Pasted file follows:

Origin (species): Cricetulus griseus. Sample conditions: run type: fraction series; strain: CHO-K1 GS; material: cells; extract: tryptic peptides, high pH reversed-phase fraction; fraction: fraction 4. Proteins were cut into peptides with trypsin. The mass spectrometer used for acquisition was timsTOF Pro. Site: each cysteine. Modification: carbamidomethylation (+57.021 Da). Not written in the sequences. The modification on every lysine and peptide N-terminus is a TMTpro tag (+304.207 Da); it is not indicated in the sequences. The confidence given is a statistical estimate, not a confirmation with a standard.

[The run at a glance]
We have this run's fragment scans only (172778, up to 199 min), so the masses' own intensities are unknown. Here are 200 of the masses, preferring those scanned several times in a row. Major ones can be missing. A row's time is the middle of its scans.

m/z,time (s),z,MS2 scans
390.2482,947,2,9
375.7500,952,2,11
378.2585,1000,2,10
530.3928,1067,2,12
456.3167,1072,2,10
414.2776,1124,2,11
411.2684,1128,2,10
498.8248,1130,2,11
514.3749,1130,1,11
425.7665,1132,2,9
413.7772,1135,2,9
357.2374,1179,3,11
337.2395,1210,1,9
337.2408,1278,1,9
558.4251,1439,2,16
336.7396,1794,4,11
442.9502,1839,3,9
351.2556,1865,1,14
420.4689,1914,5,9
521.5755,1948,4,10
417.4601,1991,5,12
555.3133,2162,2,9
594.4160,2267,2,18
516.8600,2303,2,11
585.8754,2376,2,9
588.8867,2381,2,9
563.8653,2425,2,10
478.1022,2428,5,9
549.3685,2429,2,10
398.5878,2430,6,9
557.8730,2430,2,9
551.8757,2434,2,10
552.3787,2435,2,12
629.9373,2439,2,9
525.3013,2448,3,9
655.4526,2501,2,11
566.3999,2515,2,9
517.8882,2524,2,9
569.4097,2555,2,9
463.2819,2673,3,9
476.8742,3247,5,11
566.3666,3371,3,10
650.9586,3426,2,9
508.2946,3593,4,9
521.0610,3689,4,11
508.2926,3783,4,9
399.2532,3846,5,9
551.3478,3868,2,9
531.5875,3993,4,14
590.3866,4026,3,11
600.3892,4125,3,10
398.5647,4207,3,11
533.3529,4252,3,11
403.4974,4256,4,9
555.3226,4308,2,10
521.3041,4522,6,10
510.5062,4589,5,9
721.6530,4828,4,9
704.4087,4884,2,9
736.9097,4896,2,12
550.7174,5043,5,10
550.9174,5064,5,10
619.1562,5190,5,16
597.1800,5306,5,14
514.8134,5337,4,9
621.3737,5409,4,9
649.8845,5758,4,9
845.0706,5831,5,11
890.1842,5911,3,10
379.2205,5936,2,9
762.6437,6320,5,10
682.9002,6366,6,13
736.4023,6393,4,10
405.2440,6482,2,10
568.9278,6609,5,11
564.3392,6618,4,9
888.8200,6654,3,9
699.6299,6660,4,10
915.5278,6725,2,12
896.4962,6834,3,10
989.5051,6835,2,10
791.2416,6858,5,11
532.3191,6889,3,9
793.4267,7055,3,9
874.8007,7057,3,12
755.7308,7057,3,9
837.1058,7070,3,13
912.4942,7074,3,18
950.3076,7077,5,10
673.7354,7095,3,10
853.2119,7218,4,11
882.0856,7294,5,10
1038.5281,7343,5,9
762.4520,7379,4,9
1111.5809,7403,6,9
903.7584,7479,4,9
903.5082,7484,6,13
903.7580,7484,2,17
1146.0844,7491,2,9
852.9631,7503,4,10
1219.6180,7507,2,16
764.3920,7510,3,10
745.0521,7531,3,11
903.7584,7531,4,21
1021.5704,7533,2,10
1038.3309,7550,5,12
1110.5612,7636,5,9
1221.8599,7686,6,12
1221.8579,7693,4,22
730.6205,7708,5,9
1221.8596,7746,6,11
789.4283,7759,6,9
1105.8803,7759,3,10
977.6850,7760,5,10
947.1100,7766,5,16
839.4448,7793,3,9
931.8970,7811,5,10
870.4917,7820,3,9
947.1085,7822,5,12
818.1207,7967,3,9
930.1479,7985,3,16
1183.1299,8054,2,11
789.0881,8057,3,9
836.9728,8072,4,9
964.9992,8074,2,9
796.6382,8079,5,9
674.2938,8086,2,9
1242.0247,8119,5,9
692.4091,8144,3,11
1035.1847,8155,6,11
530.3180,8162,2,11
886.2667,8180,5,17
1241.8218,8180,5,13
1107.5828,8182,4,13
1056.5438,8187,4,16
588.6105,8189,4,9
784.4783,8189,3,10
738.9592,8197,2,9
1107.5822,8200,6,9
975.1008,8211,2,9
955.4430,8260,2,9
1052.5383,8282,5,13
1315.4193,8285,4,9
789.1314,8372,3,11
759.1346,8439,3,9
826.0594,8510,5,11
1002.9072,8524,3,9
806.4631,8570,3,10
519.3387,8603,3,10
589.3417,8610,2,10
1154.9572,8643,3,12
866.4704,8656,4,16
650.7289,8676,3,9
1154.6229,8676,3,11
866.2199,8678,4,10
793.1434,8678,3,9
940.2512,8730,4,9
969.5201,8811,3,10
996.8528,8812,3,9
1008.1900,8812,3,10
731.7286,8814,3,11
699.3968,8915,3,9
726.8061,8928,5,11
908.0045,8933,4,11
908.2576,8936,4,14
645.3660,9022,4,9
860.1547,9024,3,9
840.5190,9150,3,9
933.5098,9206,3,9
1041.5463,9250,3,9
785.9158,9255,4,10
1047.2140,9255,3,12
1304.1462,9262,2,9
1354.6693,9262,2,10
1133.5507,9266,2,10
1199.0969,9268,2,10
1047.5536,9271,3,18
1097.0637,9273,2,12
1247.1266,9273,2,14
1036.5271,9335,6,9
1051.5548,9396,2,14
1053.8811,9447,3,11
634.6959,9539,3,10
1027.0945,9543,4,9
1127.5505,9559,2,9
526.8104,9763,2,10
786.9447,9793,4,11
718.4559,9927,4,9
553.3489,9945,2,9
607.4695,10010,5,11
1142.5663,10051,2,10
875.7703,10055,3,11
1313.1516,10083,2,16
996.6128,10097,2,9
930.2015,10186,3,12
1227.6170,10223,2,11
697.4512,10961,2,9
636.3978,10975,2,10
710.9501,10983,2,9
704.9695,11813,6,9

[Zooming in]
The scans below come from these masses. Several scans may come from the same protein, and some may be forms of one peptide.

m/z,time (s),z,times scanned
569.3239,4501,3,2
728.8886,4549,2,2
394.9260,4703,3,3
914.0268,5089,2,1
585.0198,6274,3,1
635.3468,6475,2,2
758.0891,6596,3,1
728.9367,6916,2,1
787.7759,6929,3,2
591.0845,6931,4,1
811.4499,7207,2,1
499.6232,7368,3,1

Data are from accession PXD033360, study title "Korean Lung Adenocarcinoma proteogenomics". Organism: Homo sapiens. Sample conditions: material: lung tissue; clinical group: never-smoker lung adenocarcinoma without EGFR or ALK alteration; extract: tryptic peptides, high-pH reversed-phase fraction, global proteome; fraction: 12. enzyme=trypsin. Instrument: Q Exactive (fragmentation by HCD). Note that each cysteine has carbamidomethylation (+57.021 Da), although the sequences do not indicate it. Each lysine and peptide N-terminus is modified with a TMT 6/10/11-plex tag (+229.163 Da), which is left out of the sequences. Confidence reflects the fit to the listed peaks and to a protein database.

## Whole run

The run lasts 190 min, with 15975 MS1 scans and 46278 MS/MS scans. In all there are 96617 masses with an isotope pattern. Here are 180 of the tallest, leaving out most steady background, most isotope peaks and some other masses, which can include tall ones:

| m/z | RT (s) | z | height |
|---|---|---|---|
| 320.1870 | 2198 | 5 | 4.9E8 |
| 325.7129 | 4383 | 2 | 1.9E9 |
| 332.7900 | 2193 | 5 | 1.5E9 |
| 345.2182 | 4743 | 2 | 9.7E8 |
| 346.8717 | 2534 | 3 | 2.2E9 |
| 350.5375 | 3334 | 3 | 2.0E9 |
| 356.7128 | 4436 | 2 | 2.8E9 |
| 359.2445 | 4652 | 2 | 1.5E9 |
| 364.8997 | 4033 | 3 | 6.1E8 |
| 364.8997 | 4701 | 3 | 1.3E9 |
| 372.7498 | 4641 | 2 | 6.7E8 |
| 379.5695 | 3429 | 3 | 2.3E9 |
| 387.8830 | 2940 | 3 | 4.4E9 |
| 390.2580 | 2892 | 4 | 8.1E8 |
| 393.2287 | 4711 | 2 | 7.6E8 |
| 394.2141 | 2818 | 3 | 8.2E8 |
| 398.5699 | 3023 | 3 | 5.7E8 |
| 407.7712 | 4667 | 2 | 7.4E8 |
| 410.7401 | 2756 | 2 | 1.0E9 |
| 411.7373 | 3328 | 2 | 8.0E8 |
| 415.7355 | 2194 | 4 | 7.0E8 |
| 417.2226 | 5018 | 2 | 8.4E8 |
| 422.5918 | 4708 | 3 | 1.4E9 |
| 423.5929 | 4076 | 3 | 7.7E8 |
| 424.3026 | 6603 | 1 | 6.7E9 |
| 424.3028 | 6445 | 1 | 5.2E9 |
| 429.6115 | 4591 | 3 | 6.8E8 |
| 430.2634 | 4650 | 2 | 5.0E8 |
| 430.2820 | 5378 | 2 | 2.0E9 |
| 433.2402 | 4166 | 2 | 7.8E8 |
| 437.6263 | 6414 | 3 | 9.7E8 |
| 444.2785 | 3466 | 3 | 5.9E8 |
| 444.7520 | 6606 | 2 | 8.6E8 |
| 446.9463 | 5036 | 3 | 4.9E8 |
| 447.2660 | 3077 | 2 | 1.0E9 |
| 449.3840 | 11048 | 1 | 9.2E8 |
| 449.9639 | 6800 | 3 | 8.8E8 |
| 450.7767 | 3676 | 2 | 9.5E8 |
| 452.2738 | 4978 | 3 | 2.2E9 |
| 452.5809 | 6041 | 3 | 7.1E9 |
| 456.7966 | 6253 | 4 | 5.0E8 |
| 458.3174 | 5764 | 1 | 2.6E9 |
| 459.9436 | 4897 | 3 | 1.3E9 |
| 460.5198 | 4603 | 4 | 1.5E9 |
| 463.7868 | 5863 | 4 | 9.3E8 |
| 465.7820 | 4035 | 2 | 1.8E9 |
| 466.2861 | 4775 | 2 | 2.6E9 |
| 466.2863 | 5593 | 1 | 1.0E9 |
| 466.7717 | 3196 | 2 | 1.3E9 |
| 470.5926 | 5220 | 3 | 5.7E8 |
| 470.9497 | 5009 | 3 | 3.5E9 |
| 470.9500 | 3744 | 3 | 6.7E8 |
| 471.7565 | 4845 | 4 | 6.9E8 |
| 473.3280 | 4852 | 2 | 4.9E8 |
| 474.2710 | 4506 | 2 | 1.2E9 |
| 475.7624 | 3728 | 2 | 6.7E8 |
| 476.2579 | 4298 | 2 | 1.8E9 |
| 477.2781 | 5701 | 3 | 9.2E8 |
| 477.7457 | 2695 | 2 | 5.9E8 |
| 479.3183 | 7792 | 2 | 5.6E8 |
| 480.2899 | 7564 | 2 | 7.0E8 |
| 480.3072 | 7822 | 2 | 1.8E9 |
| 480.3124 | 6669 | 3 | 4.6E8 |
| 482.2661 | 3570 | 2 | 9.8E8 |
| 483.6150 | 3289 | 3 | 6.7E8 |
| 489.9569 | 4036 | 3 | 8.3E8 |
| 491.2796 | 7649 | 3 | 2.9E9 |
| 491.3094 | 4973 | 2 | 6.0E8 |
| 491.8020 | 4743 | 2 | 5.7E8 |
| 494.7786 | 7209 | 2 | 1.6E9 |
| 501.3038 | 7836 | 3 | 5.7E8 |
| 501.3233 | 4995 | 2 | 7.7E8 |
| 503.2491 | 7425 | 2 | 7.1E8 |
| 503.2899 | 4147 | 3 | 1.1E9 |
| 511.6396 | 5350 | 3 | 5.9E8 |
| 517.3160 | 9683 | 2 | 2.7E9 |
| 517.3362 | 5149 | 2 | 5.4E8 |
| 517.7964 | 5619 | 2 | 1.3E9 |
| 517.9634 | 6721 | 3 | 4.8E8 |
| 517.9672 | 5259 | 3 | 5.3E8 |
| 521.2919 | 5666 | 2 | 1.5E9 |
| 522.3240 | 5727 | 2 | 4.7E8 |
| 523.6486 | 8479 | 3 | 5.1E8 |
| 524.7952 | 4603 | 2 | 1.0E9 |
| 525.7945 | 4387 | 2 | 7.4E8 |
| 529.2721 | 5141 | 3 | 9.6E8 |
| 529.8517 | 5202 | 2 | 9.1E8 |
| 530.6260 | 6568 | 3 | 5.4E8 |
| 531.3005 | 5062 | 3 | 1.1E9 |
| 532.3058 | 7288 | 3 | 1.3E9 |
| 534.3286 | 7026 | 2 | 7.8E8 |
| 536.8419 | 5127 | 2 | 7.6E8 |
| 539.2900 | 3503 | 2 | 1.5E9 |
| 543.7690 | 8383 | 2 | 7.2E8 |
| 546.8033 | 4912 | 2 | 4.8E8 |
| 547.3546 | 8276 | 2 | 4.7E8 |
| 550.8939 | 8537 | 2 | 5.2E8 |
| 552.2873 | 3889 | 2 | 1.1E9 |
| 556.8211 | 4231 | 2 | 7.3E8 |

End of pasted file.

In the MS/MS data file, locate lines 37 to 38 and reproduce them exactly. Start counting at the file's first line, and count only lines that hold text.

552.3787,2435,2,12
629.9373,2439,2,9